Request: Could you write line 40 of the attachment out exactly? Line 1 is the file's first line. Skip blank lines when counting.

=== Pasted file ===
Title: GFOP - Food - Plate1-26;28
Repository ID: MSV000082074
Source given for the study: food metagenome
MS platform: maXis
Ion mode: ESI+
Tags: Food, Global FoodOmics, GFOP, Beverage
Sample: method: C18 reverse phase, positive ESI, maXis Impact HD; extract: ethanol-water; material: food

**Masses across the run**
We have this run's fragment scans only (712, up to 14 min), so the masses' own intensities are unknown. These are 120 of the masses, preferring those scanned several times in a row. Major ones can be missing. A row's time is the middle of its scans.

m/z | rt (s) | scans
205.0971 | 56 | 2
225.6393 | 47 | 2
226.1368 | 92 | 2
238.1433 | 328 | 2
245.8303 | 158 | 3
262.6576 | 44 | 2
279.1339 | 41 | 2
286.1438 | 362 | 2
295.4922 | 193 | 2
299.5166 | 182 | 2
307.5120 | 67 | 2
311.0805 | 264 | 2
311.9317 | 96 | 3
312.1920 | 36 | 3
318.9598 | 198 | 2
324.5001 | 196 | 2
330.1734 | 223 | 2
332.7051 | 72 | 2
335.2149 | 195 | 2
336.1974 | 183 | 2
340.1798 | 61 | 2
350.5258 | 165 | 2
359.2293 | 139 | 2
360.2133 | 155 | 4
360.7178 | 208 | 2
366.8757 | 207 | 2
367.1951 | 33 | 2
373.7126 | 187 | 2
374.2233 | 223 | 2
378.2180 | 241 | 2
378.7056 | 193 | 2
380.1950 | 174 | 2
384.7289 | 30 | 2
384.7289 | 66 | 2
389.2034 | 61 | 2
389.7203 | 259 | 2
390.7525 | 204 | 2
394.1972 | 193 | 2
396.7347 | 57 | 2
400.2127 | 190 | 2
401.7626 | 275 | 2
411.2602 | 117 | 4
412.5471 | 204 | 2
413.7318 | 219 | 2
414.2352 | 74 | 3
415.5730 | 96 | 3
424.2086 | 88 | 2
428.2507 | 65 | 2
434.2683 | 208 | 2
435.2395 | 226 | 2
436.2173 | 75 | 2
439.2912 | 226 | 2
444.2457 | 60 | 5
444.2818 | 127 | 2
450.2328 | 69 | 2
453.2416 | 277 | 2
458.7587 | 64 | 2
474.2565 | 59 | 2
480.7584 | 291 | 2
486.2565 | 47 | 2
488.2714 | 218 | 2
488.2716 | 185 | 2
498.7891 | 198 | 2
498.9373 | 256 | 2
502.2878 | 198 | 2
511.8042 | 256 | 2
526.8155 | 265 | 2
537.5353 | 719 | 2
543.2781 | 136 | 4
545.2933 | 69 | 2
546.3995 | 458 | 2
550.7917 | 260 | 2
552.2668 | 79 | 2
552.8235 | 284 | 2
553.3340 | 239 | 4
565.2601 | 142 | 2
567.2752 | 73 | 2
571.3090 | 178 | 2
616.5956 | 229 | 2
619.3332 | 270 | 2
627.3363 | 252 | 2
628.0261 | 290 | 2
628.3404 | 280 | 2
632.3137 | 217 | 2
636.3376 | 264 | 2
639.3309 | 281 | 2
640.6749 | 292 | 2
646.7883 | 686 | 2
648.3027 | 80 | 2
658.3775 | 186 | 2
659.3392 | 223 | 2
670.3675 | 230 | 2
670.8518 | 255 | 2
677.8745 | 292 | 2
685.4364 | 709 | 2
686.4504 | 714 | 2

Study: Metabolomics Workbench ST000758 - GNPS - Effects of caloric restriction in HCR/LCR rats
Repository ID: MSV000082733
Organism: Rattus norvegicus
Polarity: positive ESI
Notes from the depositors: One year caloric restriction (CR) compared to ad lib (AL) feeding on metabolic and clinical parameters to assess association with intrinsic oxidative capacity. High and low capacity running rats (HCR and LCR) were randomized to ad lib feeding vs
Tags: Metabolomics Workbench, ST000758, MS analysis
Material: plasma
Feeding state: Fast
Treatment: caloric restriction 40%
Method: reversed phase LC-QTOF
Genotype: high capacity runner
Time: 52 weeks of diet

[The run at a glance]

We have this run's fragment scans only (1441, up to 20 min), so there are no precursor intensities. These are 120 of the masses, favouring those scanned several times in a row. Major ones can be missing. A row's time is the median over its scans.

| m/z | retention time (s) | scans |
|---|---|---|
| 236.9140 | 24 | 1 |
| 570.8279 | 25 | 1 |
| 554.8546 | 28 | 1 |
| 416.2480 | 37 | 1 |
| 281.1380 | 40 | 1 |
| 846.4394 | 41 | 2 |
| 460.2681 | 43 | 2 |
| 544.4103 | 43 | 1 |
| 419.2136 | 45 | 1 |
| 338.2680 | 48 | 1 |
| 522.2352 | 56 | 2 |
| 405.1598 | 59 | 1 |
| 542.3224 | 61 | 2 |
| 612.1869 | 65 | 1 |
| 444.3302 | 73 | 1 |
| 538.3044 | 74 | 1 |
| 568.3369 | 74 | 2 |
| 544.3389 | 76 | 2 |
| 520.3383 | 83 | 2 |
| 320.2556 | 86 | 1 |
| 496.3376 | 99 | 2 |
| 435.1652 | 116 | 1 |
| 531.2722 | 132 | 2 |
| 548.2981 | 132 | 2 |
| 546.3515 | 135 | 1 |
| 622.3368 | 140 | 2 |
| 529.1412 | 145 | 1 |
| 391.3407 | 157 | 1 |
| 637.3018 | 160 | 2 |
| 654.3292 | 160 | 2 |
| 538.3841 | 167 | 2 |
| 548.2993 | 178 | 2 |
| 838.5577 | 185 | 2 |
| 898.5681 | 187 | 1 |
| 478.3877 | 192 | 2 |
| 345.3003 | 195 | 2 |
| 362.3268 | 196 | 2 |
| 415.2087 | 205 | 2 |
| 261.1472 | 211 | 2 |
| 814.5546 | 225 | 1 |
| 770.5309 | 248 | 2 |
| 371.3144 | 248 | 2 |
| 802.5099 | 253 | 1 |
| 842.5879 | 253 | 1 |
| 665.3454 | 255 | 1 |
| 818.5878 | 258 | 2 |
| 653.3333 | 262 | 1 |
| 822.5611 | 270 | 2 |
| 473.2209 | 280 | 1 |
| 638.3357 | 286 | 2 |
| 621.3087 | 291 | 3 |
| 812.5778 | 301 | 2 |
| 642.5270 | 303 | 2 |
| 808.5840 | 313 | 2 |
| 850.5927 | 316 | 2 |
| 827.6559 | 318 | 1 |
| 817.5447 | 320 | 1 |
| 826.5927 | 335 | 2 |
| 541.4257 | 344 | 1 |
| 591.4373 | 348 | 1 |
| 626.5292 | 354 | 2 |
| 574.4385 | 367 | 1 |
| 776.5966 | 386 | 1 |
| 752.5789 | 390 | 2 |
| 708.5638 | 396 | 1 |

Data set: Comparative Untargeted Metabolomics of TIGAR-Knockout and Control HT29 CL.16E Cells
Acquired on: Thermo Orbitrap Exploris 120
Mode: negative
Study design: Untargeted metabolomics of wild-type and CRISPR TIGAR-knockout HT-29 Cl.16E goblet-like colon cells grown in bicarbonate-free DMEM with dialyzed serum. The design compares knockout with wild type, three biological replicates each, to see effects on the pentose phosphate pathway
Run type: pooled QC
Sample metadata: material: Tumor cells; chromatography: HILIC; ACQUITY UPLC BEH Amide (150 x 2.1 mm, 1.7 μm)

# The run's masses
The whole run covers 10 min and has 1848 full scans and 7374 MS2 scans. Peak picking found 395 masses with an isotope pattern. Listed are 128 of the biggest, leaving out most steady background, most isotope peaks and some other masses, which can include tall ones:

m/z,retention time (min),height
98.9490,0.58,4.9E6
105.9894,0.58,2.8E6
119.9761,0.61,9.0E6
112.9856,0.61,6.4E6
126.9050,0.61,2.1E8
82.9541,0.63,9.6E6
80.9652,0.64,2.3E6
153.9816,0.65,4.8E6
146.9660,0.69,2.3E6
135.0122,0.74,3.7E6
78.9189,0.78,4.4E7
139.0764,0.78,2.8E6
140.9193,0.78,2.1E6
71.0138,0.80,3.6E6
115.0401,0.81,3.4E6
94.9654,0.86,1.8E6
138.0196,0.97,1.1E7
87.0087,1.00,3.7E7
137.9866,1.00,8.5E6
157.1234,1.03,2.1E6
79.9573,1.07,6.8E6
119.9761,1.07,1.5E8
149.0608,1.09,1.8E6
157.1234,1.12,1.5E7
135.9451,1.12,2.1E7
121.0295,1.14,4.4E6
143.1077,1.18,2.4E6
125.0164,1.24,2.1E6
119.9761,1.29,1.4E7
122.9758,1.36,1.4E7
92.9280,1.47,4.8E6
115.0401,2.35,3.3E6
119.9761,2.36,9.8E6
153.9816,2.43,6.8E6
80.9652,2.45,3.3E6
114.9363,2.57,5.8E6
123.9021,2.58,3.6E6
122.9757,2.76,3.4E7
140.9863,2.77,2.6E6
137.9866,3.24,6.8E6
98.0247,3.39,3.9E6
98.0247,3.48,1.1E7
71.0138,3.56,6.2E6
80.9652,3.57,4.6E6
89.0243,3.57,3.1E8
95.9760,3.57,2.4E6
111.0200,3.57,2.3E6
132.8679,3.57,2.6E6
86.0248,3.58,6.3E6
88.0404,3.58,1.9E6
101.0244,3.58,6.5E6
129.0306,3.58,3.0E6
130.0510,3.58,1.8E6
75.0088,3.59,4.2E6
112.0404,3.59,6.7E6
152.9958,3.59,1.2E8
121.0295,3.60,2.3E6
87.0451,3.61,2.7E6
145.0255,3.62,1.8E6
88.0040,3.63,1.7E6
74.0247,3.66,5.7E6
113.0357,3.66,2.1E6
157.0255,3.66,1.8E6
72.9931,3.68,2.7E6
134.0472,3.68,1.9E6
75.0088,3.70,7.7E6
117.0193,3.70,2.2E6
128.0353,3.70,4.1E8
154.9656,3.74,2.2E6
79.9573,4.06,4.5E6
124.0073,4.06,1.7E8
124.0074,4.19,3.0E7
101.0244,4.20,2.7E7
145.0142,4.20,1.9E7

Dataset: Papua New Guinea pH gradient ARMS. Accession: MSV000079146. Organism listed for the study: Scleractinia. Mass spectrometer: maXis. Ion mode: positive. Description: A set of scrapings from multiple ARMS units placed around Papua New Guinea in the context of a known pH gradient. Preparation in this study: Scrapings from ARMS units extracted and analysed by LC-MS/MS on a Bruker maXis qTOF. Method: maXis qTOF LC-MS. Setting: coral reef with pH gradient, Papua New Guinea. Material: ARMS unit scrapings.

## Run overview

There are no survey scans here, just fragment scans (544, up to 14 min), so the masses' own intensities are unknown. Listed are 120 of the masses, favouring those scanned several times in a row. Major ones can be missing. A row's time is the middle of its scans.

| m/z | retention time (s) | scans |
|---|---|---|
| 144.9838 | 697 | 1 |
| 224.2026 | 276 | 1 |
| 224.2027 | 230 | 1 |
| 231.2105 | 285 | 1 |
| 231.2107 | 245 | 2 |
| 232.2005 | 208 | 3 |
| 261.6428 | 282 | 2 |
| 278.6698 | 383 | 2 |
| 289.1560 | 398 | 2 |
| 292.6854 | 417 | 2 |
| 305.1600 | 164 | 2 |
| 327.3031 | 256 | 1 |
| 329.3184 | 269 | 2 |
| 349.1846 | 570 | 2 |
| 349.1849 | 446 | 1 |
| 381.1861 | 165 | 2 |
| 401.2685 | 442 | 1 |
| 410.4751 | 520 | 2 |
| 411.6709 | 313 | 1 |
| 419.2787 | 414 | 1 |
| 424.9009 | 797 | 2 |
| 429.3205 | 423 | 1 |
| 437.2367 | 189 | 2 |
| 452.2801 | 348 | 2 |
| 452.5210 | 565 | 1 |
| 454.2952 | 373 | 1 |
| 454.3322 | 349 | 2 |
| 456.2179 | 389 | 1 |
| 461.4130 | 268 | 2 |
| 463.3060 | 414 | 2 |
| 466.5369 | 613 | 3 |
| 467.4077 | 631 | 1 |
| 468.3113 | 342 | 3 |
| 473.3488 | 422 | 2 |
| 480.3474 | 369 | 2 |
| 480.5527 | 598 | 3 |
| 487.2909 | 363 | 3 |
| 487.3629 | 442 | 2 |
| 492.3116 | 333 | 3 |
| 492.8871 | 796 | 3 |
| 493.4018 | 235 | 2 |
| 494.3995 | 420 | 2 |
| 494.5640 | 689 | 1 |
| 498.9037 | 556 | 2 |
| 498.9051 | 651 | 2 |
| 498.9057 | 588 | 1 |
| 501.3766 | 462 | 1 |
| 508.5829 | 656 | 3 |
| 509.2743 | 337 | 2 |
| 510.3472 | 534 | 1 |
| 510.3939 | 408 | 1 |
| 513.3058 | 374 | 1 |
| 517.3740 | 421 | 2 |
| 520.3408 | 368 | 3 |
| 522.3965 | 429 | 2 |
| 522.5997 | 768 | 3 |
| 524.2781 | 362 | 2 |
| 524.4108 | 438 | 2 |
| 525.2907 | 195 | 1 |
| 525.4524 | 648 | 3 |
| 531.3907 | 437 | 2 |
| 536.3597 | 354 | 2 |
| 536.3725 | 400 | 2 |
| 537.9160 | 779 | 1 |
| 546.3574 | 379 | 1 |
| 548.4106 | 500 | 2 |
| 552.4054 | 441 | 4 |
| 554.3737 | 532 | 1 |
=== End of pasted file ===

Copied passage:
378.2180 | 241 | 2